Twenty years ago, the Wall came down

When traveling to East Germany in 1985, Oakland University German associate professor Christopher Clason had his luggage searched by gunpoint.

“We crossed the East German border in the train to Berlin … the East German guards came onto the train to have a look before letting it pass on to Berlin … and one of them poked through my luggage with the end of the barrel of his AK-47,” said Clason.

Later in the trip he recalled having an East German policeman lower his rifle at him while Clason attempted to take a photo of a Soviet airline building.

Experiences like Clason’s were not out of the ordinary for travel between East and West Germany prior to the fall of the Berlin Wall in November 1989.

Tension between the two sides ran high, as East Berlin fought to remain communist and its Western counterpart worked to strengthen democracy.

Nov. 9, 2009 marked the 20th anniversary of the reunification of Germany and the start of the end of communism in Europe.

The wall, which was built in 1961, was originally constructed by the East German government in order to discourage young professionals from moving west where they would be able to earn higher wages under the Federal Republic of Germany.

Described to Eastern Germans as an “Anti-Fascist Protection Wall,” the divide separated Eastern Communism and Western Democracy.

“It was a propaganda line that they were keeping fascists out,” said Clason. “The East was bleeding young and professional people, you can’t run a state like that.”

By 1989, Clason said, Eastern Europe could no longer afford to oppress the citizens.

“The United Sates had exerted a great deal of pressure on the Soviet Union with the arms race, and the Soviets were not keeping up … it was just too expensive,” he said.

That pressure, along with events such as the opening of Hungary’s border to East Germans and the Eastern Europe liberal movements, convinced Eastern German officials to discuss laws that would allow travel between East and West Germany.

On Nov. 9, 1989, rumor had spread that travel would be permitted to either side of the wall, and when questioned when it would occur, government officials answered, “right away.”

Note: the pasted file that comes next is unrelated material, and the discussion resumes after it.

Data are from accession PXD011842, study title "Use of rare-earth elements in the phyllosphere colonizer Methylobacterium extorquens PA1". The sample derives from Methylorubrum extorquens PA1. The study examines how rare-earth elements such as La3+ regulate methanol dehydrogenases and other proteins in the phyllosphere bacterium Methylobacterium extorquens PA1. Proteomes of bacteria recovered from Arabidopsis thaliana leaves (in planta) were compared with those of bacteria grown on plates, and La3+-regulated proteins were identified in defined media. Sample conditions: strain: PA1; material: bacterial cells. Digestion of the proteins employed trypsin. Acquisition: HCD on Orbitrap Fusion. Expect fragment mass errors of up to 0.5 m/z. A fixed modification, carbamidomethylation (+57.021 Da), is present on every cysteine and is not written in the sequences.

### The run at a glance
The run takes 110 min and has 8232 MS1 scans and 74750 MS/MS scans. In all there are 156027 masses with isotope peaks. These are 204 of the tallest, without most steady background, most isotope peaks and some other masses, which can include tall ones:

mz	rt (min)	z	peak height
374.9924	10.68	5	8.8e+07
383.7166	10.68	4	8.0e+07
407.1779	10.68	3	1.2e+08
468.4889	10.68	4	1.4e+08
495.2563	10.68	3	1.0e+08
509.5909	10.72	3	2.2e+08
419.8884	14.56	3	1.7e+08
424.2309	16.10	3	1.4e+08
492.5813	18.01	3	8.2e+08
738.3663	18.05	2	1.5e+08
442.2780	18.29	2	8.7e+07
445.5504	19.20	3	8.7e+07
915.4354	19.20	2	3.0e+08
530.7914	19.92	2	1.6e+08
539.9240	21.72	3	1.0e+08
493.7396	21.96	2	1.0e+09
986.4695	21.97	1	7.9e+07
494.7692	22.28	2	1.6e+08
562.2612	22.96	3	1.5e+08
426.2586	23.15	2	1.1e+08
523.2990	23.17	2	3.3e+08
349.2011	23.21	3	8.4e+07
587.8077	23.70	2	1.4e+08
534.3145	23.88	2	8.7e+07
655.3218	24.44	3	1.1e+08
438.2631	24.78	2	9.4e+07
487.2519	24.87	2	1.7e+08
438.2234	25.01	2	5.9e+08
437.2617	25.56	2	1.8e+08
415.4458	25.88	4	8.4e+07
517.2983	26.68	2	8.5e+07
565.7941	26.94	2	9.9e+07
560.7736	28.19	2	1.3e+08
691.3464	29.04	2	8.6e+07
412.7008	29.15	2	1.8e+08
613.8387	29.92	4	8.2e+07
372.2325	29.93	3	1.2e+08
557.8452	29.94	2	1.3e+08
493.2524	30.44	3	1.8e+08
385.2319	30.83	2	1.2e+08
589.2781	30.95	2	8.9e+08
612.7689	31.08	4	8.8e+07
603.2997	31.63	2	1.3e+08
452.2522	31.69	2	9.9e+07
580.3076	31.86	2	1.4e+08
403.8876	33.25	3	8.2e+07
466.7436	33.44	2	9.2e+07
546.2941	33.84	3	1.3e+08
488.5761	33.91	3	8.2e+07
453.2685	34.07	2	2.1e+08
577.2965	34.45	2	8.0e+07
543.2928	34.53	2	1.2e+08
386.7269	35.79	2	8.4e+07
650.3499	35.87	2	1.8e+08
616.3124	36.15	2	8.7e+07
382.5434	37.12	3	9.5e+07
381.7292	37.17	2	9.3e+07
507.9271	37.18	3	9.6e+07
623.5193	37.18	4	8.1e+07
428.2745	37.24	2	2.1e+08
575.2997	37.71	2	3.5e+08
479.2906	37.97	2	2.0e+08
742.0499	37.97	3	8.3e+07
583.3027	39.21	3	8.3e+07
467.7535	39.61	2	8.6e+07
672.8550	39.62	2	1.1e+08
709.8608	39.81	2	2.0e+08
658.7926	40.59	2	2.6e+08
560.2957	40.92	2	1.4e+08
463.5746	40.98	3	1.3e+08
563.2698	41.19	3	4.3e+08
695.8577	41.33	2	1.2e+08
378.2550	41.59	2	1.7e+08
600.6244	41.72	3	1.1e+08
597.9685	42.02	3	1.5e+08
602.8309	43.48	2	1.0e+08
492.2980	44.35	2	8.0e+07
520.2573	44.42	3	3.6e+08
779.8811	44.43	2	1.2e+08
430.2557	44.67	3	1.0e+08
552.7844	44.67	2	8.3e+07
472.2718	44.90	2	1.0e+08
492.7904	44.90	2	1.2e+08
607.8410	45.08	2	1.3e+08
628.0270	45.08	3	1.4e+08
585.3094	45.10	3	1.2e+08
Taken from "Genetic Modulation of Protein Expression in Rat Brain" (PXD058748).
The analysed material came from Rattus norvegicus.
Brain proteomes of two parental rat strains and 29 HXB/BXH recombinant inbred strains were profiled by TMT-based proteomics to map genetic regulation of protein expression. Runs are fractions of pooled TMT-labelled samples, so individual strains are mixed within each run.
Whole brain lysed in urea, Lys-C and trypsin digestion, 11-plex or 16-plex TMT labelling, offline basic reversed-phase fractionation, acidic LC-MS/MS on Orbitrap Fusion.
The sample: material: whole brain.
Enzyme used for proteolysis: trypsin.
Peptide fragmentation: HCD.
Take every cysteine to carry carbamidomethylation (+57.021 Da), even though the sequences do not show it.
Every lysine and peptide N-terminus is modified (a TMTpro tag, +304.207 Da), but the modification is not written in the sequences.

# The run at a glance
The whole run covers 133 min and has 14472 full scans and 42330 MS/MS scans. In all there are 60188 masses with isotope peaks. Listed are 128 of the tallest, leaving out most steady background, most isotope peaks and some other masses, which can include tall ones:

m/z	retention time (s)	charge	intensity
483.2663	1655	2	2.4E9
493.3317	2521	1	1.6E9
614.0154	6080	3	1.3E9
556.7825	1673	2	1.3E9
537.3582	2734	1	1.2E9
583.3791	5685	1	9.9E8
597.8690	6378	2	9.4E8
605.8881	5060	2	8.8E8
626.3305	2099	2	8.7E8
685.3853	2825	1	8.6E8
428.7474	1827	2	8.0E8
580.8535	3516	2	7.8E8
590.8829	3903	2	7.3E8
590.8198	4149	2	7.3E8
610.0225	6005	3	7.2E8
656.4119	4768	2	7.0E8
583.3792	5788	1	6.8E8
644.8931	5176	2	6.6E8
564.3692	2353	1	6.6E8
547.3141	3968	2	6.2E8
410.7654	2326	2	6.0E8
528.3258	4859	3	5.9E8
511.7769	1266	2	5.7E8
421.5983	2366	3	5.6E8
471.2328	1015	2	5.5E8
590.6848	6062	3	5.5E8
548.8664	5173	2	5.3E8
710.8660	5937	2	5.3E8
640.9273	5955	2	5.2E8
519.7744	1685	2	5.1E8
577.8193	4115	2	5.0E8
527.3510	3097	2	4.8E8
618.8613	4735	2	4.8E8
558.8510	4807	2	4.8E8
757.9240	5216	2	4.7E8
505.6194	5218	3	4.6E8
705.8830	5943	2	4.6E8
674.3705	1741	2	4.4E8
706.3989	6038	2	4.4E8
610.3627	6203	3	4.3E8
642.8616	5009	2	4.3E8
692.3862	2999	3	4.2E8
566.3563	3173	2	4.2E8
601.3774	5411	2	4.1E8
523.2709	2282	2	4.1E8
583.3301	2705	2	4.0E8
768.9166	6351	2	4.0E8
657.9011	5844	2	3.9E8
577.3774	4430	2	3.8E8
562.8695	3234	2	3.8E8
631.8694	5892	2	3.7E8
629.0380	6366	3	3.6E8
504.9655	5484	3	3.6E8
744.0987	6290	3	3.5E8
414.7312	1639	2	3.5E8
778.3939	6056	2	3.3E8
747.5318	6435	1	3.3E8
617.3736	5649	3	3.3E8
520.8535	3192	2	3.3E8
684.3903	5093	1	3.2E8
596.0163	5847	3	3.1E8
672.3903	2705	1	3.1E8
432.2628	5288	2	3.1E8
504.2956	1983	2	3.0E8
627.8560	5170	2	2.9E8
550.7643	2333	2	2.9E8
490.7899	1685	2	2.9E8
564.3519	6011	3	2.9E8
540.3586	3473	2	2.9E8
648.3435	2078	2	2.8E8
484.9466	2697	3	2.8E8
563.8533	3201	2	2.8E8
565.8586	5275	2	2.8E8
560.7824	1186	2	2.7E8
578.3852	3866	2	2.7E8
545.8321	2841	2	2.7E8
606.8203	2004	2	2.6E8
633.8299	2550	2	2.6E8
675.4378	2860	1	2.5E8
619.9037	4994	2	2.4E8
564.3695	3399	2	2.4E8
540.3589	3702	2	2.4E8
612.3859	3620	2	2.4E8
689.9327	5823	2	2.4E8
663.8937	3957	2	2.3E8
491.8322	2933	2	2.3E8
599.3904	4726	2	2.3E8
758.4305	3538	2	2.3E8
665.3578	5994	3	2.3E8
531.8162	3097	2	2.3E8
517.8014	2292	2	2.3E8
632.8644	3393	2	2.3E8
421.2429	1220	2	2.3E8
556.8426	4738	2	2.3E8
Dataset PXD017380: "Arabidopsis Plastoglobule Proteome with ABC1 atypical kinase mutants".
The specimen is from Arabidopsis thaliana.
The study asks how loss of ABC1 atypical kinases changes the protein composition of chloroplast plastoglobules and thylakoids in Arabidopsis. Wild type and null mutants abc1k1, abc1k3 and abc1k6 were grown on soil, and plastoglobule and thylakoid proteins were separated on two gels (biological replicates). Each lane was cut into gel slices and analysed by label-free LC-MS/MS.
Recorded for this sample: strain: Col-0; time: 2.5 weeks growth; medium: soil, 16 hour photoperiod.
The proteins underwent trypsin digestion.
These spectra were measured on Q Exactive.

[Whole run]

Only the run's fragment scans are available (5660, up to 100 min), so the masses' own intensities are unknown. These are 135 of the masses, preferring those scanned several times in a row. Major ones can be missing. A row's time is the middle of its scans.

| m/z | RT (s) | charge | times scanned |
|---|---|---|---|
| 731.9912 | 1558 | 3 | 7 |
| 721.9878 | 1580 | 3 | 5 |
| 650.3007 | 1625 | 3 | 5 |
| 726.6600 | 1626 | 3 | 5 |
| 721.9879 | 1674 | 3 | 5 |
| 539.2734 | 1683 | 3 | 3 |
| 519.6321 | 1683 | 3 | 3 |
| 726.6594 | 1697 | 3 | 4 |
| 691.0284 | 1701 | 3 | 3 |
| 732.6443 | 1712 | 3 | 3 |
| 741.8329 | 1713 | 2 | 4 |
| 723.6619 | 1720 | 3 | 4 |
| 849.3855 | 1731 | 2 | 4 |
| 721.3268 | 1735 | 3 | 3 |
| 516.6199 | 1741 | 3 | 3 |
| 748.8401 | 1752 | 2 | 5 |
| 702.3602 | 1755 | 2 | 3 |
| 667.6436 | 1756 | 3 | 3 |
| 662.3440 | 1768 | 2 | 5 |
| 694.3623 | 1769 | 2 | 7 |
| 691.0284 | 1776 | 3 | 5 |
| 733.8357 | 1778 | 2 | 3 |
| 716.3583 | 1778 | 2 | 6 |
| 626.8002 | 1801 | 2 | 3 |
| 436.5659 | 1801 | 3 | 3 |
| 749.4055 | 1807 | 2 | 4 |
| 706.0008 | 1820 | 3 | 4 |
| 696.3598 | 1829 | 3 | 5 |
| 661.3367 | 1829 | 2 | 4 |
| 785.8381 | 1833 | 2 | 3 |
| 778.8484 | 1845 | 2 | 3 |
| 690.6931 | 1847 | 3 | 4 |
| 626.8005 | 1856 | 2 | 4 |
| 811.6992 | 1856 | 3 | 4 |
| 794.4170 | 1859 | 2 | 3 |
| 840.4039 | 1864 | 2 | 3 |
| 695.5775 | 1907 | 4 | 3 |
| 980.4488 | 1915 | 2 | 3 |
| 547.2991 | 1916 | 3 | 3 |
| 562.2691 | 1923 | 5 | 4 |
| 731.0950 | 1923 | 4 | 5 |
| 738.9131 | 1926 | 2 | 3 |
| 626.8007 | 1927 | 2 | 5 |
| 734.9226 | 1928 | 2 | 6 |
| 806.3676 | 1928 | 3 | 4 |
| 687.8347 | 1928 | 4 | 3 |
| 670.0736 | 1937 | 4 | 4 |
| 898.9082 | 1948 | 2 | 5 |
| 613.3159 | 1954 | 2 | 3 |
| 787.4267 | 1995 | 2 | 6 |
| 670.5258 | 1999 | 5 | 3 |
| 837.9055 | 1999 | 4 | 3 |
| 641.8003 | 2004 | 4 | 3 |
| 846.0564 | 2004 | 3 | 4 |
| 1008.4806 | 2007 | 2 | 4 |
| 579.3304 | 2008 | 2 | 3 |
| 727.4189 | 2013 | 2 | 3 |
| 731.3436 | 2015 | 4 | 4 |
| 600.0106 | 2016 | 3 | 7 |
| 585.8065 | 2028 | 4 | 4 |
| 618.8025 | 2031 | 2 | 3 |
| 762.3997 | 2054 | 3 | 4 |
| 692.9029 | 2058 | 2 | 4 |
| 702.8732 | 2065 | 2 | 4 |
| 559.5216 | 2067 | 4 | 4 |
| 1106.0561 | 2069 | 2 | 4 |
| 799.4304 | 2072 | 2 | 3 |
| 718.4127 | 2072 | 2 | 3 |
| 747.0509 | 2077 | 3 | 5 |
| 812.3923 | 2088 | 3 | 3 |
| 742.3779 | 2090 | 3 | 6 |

“Someone called the guards at one location on the Berlin Wall and said the border was now open … with that little miscue, what had been brewing for months became the world as we know it today,” Clason said.

Waterford landscaper, 79-year-old Heinz Hoffman, who grew up in Eastern Germany, remembers the days following the fall of the wall as being “jubilant.”

“Everybody had relatives on both sides. The wall hurt everybody because they couldn’t keep in contact with any of them,” he said.

In the past 20 years, the transition has not been easy.

There are Eastern Germans who still feel life was better under communist rule, with universal health care and lower unemployment.

However, those in favor of reunification believe that the removal of the wall was a step in the right direction.

Krijn Faase, a German teacher at West Middle School in Rochester, grew up in West Germany, but had moved to the U.S. in 1984, before the wall came down.

“Germany is united but you still see differences even after 20 years.  Unemployment is higher and salaries are lower in the East … They are still trying to catch up,” Faase said.

Problems aside, Faase believes the 20th anniversary is a huge milestone and reason to celebrate.

“There are still problems, but it unified Europe. It’s safer and people are learning to tolerate people better. Overall, it’s overwhelmingly positive,” he said.

Recalling the feeling of the fall from Romania

OU assistant professor of journalism Adina Schneeweis, was 9 years old and living in Communist Romania when the Berlin Wall came down 20 years ago.

“I went into my room and found some fabrics from my toys and dolls and I tied the national colors on my arm, because that’s what the revolutionaries were doing on TV and I was just so proud,” said Schneeweis, smiling.

Although young and hundreds of miles away from Berlin, Schneeweis was able to see the wave of changes that would eventually sweep across all of Europe following the fall of the wall.

Not only significant to the reunification of East and West Germany, the fall of the Berlin Wall began the unification of Europe as a whole.

“We were all so proud. It was so exciting,” said Schneeweis. “It felt like Romania did this too, we got rid of the dictator. It was really celebration and pride.”